Though mutual aid may have similar goals as practicing charity, they have major fundamental differences. As the Mutual Aid Disaster Relief Network writes, “mutual aid is different from charity in that it strives to deconstruct the hierarchical relationships we are so in the habit of acting through.” The goal of mutual aid is to reallocate resources within a community for the greater benefit of everyone and to work against the constrictions of living under a capitalist system. Charity, on the other hand, works within capitalism and reinforces a binary of wealth between the “haves and have nots”. Charity only temporarily redistributes wealth and does not work towards addressing the issues of why certain people live in poverty while others live in access. Mutual aid, in this sense, becomes a political act. It defies a system where labor and productivity determine the value of a person and is rewarded in monetary terms. Instead, mutual aid builds a community of people working together for mutual benefit in a system that promotes prioritizing individual survival.
Power and Future of Mutual Aid
The nature of mutual aid being anti-capitalist makes it a great tool to fight against the system. We have seen mutual aid projects appearing in disasters such as the current pandemic and during the Great Depression, but it has also served as many forms of resistance. As discussed by Dean Spade, a professor at the Seattle University School of Law, “mutual aid projects are a way to plug into helping people and mobilizing for change”. As the Black Lives Matter Movement resurged, people have organized community bail funds to release people from jails and trained street medics to deliver care to protestors in the case of a violent response from the police. As ICE increased the frequency of its raids, people started rapid response networks which warned people of nearby raids occurring and set up systems that connected those who are undocumented with free legal help.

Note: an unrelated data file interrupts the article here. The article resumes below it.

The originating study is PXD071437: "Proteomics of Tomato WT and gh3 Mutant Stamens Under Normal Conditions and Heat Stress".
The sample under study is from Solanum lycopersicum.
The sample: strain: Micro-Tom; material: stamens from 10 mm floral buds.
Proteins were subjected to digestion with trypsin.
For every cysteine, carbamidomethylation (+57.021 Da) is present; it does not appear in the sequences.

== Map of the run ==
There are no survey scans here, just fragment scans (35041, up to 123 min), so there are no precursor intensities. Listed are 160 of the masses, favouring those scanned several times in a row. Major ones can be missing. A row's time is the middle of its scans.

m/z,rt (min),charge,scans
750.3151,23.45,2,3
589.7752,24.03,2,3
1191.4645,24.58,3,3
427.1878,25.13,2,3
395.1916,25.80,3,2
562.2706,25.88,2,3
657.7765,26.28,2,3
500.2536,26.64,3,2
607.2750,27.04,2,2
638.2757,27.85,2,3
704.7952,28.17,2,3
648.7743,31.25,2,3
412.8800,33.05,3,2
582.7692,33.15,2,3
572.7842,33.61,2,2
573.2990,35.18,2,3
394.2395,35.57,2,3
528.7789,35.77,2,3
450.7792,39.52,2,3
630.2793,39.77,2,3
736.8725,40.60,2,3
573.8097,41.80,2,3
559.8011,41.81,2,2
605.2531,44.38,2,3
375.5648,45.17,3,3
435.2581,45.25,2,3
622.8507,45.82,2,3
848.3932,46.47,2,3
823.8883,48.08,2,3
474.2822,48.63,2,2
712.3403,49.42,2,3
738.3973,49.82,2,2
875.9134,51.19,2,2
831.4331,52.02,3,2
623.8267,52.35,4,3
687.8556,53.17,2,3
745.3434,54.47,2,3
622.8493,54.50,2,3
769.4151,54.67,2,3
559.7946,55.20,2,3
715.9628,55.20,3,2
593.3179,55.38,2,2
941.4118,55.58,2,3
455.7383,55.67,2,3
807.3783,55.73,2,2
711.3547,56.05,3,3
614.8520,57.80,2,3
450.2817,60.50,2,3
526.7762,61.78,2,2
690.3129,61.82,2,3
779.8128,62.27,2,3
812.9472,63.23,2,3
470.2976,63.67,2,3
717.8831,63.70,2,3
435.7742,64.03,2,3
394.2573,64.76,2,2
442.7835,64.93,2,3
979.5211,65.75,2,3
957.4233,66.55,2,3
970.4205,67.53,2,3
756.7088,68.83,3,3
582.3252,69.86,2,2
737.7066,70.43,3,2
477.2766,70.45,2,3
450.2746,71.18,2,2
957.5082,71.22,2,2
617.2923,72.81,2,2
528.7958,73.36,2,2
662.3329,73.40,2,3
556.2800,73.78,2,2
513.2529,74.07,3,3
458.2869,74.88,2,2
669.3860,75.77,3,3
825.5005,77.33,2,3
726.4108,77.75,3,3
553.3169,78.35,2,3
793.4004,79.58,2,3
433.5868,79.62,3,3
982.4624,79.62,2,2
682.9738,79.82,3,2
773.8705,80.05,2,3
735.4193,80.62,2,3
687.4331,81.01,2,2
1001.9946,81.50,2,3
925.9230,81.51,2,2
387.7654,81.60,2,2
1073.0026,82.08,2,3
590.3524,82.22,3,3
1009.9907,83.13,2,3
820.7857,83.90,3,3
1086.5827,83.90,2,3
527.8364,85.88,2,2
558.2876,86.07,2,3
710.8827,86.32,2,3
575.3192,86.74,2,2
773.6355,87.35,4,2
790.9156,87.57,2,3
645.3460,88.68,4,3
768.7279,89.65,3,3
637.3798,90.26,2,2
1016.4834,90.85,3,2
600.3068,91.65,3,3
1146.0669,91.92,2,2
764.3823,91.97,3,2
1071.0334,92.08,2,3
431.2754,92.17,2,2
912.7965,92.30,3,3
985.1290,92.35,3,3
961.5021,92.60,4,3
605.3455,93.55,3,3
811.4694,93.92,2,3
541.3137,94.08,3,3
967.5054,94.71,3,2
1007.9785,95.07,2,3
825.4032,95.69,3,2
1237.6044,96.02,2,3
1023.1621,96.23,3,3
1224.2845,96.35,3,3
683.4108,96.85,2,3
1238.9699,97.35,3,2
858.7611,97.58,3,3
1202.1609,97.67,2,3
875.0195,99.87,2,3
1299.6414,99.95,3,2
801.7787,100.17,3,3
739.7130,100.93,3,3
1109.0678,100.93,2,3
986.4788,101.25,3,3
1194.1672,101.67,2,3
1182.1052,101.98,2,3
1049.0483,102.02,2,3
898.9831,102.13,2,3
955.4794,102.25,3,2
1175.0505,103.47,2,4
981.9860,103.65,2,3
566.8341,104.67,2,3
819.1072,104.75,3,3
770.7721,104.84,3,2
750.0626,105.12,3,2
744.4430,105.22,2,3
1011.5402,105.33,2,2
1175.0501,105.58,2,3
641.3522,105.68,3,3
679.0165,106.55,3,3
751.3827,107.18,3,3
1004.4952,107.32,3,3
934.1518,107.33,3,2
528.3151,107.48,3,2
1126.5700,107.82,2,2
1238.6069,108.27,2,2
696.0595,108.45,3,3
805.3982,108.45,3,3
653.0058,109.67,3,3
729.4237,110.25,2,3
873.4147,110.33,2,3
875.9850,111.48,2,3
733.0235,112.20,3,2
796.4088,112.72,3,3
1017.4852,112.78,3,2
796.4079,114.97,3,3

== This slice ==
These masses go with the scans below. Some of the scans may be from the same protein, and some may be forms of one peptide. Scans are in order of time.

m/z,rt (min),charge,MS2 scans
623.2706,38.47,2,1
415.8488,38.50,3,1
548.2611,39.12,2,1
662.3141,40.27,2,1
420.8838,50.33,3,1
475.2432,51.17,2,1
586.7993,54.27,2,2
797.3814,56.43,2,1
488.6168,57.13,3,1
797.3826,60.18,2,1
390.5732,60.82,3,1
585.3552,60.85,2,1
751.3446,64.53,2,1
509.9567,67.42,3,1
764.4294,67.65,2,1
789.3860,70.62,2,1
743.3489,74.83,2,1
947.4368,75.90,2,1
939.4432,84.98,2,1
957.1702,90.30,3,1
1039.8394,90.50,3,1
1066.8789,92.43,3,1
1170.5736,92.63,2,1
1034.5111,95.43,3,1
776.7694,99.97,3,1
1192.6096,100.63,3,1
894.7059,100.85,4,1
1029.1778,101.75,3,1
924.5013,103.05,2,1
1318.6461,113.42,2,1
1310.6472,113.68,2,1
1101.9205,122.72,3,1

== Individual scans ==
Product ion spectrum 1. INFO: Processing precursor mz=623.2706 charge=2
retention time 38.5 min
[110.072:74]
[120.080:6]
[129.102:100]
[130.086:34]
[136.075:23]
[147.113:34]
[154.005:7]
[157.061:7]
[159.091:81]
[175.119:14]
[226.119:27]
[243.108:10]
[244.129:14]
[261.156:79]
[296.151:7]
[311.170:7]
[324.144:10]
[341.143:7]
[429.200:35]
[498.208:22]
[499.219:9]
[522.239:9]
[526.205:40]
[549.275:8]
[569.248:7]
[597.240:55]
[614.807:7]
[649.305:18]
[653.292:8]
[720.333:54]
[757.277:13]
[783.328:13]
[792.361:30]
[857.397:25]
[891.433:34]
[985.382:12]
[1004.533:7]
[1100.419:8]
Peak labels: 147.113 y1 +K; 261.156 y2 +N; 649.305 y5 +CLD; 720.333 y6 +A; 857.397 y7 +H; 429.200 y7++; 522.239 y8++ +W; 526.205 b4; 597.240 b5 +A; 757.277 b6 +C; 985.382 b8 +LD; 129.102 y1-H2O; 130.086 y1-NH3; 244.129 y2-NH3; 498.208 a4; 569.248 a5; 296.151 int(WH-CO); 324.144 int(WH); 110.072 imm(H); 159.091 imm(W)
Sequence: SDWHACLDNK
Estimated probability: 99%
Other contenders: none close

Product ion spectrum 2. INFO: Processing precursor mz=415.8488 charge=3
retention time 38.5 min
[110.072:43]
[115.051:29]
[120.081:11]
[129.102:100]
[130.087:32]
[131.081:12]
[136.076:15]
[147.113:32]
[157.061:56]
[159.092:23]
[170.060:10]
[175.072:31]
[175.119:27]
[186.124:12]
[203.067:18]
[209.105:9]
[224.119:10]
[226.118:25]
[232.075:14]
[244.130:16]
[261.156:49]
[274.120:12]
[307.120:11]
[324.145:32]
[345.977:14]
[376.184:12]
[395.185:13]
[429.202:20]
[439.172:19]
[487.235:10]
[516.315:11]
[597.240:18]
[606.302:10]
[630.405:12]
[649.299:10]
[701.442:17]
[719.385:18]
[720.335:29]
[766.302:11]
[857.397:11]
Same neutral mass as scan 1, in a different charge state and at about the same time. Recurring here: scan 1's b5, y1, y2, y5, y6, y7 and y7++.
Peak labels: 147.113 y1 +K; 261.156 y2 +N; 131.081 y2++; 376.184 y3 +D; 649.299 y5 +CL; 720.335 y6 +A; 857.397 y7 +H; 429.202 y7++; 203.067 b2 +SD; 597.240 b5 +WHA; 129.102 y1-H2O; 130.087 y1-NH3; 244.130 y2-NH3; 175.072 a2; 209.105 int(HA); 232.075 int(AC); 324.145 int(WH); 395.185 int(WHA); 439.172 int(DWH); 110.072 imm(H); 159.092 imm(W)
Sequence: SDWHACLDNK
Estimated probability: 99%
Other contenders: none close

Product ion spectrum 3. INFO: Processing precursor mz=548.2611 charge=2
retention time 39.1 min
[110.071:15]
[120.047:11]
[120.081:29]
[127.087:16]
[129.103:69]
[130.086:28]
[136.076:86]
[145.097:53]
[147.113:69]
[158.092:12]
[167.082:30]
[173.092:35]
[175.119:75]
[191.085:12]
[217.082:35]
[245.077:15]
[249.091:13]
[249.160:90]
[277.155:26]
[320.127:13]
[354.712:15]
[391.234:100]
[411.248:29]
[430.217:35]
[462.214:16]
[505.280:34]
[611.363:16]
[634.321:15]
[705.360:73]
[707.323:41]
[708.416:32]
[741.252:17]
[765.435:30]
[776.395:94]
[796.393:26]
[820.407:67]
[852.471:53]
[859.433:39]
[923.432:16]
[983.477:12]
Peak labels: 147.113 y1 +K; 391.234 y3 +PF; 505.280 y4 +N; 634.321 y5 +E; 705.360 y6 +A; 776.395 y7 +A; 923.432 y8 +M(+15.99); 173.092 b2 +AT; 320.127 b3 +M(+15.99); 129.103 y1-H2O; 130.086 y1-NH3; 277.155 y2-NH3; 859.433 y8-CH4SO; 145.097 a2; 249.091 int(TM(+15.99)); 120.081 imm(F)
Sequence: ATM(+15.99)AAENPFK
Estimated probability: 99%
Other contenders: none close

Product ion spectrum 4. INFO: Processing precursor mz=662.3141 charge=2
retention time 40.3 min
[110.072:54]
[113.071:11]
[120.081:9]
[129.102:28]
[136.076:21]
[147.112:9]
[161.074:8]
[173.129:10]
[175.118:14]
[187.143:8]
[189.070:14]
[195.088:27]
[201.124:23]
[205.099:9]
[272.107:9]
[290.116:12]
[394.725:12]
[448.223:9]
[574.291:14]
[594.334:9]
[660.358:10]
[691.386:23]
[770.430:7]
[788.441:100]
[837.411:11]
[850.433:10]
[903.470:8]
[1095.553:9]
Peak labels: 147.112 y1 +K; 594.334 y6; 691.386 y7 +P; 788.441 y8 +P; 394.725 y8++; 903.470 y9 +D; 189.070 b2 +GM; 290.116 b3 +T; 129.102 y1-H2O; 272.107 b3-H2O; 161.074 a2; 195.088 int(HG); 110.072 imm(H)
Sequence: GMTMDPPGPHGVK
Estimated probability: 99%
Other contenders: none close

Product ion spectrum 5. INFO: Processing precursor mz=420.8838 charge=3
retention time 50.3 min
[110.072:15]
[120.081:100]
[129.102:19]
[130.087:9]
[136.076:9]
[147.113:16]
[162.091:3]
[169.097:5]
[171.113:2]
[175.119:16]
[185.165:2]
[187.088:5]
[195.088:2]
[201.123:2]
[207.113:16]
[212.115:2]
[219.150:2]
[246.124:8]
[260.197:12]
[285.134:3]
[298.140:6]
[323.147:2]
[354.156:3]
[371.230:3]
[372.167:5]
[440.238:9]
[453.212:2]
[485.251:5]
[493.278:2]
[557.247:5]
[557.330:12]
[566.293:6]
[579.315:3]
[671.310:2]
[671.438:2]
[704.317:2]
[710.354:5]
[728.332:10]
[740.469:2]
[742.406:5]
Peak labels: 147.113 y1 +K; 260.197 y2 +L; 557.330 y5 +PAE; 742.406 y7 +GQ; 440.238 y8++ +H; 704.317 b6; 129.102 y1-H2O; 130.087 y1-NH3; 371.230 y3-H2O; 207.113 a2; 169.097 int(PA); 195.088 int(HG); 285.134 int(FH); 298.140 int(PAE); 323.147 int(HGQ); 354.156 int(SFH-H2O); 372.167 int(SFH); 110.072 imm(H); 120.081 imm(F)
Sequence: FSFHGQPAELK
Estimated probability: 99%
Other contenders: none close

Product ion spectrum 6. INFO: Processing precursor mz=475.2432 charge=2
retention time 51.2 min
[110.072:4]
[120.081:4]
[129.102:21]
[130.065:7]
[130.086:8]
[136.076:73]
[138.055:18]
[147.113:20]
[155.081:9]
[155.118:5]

Mutual aid doesn’t necessarily need to be big, organized, nor political, like the examples of projects mentioned above. It can look like simple, everyday actions such as offering to look after your neighbor’s kids or having nights where everyone chips in to make a meal together. Practicing mutual aid allows us to form deeper and more meaningful connections with those around us. It builds lasting relationships based on cooperation, collaboration, and solidarity.
When considering the future of mutual aid, it is important to reflect on the ways that the pandemic has exposed how much the current capitalistic system fails at supporting the people. During this time, the combined wealth of the 614 U.S. billionaires increased by $584 billion while normal families lost their source of income and struggled to pay for basic necessities. To better prepare for a similar future disaster and to work towards deconstructing systems that oppress the people, these efforts need to be long term commitments to the community. Even if the pandemic ends, the inequalities that were more exposed during this time do not disappear. Poverty and wealth inequalities will still exist and affect families. By practicing mutual aid now and beyond this time, communities establish new ways of survival in a system that fails them.
The most beautiful thing about mutual aid is that anyone can contribute to it. Whether you have access time, money, supplies, or simply have shareable skills, you can be a part of the efforts. If you are lost as to what to do to help your community out during the pandemic, or during other difficult times, check in with your local mutual aid networks! If there isn’t one, start your own project!
Mutual aid is powerful. In essence, it is an effort by the people, for the people. Mutual aid brings us back to our very nature as social beings, dependent on one another not just to survive, but to thrive in life. It has long been time for change in the systems that oppress us and mutual aid will be one of the ways we can bring about that change.